By John Southworth
Episode six of the Recovery Unscripted podcast featured renowned interventionist John Southworth, recorded during the 2016 Recovery Results conference in Dallas. Southworth passed away in late 2017, but he lives on through the knowledge he so willingly shared. Expanding on his conference presentation, “Transforming the Past into Powerful Recovery Today,” he spoke to us about how adverse childhood experiences and trauma can alter someone’s perspective.
The first obstacle to overcome is recognizing that the trauma even exists, Southworth says, because “in a dysfunctional family, you don’t even know you’ve gone through trauma ’til you start looking at it from the other side.” In other words, “If you’re living in a cave your whole life, the cave is very familiar to you … and you adapt.”
If anyone is an expert at transforming the past, it’s Southworth. In his hands-on work as an interventionist, he drew on his four decades in the field as well as his own personal experience with addiction and recovery. Following in his father’s footsteps, Southworth abused alcohol from an early age. There was a series of consequences, including multiple DUIs, but he still managed to open a chain of office supply stores that made him a millionaire – all while continuing to drink.
He sought help for his drinking, but marijuana and cocaine abuse followed. Southworth eventually sought treatment five times. When he left the program the last time, he got involved with Boise State and became a DUI evaluator. Other opportunities followed. By 1992, he was asked to take over a program in Idaho for impaired doctors. Contracts to work with addicted dentists, nurses, pharmacists, judges and attorneys came next. From there, he began doing intervention training, consulting and worked as an interventionist through his own company, Southworth Associates.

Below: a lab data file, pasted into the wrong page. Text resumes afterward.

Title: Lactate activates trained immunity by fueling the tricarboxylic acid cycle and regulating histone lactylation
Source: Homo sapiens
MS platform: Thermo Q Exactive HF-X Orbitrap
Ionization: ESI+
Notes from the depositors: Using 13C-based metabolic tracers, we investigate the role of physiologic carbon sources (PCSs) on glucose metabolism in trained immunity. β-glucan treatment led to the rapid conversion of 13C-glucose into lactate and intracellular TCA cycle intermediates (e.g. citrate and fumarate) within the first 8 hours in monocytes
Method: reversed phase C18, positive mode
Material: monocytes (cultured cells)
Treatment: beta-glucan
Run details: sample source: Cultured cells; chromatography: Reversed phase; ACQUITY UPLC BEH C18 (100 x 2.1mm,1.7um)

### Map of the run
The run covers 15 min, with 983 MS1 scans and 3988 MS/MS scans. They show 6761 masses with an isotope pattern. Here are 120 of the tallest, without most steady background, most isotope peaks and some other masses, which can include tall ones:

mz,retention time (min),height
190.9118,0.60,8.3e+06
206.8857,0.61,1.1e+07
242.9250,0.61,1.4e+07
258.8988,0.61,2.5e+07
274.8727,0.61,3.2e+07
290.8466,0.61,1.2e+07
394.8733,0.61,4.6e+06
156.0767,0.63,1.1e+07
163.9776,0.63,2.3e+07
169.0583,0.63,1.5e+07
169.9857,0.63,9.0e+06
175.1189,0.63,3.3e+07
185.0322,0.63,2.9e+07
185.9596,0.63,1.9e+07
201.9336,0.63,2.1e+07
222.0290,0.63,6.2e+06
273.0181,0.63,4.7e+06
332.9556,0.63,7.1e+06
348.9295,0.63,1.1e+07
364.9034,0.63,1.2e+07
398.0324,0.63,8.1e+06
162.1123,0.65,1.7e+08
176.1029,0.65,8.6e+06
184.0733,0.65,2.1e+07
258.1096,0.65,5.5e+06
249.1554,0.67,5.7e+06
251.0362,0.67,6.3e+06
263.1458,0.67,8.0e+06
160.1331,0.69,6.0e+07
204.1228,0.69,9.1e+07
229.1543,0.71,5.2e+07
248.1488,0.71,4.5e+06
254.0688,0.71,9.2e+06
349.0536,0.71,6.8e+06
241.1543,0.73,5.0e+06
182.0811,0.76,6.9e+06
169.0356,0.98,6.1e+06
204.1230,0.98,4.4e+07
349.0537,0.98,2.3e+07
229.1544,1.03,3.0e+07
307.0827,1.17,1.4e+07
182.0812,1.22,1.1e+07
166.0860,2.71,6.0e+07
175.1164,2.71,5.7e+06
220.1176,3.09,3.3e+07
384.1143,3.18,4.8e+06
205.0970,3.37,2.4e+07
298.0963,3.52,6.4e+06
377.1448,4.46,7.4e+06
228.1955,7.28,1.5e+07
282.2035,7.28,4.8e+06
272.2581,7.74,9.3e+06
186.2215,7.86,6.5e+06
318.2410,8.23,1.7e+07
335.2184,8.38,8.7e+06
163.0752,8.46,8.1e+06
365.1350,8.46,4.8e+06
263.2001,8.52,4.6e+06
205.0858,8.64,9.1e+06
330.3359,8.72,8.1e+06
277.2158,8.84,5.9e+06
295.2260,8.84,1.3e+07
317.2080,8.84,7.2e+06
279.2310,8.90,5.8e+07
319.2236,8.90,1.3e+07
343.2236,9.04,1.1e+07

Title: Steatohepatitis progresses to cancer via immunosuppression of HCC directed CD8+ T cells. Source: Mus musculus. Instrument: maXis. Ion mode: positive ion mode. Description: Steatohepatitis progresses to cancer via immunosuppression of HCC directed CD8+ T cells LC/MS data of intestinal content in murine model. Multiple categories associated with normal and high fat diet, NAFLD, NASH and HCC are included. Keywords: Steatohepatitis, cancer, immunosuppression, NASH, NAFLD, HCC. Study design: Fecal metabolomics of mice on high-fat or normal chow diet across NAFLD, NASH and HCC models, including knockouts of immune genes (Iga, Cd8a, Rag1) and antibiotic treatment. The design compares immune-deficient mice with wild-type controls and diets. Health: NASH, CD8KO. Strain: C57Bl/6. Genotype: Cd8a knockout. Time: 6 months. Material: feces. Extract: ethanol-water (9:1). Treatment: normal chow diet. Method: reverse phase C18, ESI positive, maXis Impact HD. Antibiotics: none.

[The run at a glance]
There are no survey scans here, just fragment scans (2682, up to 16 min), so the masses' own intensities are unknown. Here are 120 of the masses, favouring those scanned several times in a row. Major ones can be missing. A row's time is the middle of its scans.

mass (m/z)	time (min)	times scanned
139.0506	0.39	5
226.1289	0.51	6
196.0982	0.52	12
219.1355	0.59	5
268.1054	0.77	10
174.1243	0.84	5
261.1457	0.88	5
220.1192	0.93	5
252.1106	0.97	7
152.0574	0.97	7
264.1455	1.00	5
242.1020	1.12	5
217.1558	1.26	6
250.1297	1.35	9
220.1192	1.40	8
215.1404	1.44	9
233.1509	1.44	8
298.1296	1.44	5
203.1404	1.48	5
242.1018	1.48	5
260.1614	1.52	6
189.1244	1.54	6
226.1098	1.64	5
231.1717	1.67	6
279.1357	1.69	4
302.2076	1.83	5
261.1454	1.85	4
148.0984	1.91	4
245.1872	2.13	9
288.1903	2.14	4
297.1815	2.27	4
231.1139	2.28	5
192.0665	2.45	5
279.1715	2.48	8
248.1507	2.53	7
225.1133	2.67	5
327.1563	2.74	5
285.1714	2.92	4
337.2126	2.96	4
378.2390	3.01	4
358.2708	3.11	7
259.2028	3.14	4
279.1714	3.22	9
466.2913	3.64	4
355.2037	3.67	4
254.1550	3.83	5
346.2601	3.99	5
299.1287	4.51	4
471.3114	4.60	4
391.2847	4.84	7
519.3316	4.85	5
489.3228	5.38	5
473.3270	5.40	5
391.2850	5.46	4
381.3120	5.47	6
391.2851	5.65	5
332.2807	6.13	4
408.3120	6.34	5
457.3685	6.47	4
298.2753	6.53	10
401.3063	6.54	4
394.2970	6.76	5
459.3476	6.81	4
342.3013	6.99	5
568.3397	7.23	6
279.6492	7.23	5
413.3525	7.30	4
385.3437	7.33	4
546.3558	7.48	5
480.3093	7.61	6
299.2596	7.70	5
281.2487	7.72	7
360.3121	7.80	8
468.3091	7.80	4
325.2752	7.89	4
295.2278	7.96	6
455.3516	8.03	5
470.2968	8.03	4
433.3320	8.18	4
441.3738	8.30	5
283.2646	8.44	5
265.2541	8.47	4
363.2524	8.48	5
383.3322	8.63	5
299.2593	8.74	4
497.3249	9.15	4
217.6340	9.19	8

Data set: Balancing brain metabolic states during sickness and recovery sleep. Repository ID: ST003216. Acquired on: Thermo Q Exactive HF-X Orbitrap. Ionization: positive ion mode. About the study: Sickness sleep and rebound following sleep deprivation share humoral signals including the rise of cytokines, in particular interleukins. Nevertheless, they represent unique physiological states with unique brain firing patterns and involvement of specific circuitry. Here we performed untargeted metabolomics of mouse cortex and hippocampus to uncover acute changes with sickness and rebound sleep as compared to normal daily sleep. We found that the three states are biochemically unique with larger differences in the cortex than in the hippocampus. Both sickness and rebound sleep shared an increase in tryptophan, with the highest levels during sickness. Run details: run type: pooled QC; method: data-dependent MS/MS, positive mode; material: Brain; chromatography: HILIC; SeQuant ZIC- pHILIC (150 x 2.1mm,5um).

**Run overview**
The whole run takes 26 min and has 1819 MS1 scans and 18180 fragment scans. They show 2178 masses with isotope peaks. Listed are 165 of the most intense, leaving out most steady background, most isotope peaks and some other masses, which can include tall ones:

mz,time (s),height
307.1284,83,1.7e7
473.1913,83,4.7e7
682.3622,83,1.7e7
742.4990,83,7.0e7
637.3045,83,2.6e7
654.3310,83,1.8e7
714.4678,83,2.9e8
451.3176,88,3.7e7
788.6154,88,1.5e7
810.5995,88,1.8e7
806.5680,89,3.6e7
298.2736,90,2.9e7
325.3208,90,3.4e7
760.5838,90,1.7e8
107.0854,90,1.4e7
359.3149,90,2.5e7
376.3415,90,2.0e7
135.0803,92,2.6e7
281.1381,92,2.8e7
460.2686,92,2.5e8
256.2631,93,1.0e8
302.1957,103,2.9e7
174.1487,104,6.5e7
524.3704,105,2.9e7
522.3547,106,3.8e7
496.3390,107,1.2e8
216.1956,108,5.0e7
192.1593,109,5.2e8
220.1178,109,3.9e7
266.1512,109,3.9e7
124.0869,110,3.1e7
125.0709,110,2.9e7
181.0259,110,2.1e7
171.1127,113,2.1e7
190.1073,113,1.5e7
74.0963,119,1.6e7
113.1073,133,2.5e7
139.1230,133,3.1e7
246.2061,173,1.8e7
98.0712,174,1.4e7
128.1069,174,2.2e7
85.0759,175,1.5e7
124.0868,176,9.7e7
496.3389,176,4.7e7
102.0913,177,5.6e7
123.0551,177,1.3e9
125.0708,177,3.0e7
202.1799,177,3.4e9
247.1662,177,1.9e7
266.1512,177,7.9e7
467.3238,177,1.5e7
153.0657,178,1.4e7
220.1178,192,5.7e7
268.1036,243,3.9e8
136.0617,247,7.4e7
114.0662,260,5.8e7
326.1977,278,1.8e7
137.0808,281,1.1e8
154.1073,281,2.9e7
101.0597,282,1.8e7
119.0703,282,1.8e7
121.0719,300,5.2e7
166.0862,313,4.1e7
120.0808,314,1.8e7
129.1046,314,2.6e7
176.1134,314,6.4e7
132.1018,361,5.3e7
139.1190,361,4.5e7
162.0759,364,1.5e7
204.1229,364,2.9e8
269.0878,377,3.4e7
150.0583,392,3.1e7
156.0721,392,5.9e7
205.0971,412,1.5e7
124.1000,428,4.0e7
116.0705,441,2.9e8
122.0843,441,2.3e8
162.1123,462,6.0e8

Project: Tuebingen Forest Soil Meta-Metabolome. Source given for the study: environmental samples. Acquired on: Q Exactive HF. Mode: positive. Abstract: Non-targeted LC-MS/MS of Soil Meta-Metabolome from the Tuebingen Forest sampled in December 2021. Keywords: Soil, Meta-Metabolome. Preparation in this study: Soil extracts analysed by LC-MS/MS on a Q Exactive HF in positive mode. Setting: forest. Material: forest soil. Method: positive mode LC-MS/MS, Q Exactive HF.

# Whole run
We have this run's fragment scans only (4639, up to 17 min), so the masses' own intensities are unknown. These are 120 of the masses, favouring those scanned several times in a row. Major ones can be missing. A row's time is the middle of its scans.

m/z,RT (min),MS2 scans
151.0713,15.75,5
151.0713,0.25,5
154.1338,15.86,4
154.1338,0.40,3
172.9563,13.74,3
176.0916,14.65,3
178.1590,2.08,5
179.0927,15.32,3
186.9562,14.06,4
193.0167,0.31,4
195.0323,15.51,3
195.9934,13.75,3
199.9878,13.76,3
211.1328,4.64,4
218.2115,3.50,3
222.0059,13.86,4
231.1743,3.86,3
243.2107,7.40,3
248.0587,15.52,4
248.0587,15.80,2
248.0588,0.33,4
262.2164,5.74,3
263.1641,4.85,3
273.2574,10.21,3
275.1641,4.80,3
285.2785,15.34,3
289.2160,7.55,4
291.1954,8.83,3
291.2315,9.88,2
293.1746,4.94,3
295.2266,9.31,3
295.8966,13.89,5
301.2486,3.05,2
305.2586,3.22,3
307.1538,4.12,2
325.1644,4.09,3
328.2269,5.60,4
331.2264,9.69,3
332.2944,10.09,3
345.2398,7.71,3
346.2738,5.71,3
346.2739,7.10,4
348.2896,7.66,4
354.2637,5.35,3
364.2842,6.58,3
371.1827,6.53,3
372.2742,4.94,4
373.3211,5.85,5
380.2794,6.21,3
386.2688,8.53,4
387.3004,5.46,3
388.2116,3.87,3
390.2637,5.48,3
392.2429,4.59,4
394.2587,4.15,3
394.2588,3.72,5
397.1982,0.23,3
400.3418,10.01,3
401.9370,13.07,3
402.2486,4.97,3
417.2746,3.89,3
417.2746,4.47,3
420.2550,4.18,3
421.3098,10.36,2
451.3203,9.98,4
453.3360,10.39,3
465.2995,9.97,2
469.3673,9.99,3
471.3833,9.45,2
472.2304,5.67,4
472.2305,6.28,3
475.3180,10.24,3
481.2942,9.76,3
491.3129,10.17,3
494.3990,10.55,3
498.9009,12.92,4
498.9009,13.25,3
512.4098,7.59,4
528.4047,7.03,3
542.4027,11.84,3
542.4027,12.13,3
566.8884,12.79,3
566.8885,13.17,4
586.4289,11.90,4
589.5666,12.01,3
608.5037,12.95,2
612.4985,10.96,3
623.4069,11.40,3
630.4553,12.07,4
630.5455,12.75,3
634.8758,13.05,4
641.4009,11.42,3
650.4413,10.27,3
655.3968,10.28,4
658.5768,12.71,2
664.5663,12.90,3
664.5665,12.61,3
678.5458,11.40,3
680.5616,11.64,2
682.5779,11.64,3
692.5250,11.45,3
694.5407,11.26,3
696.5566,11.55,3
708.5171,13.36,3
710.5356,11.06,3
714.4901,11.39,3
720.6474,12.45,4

As he neared 80, Southworth showed no signs of slowing down. The week he sat for this interview, he had been to Shanghai and Bali, stopped in Denver for the conference, then he was off to Boise and Atlanta before heading out to Palm Springs. At the time of his death, he had 35 years of sobriety.
Southworth was a strong proponent of family involvement in the intervention and treatment process. In order to transition from a positive intervention to an environment of lasting recovery, he’d say, it’s critical to get the whole family involved. This involves everything from preparing before the intervention to ensuring that the family is engaged and held accountable for the long term.
“It’s like taking a growth of cancer out. If you don’t deal with the families, you’ve only taken a third of the growth out,” Southworth explains. “How well are they going to get? The cancer’s going to grow.”
“Families are very crazy a lot of the time, Southworth says. “They’re wonderful people, but they’ve been so involved in that disease for so long … the family is focused in on the disease so much that they feel a loss.”
Alcohol, drugs, food, sex — any of those things can be used to relieve emotional or physical pain. That’s why it’s so important to get to the root cause or causes, Southworth would insist.
And anyone can do the work. You’re never too far gone. Southworth admitted that he’d faced a lot of problems, but one thing he never did was give up. He just wouldn’t give up. And that’s what the message he most wanted people to hear: Do not ever give up. There’s hope out there.
You can listen to the Recovery Unscripted podcast or read the entire transcript HERE.Share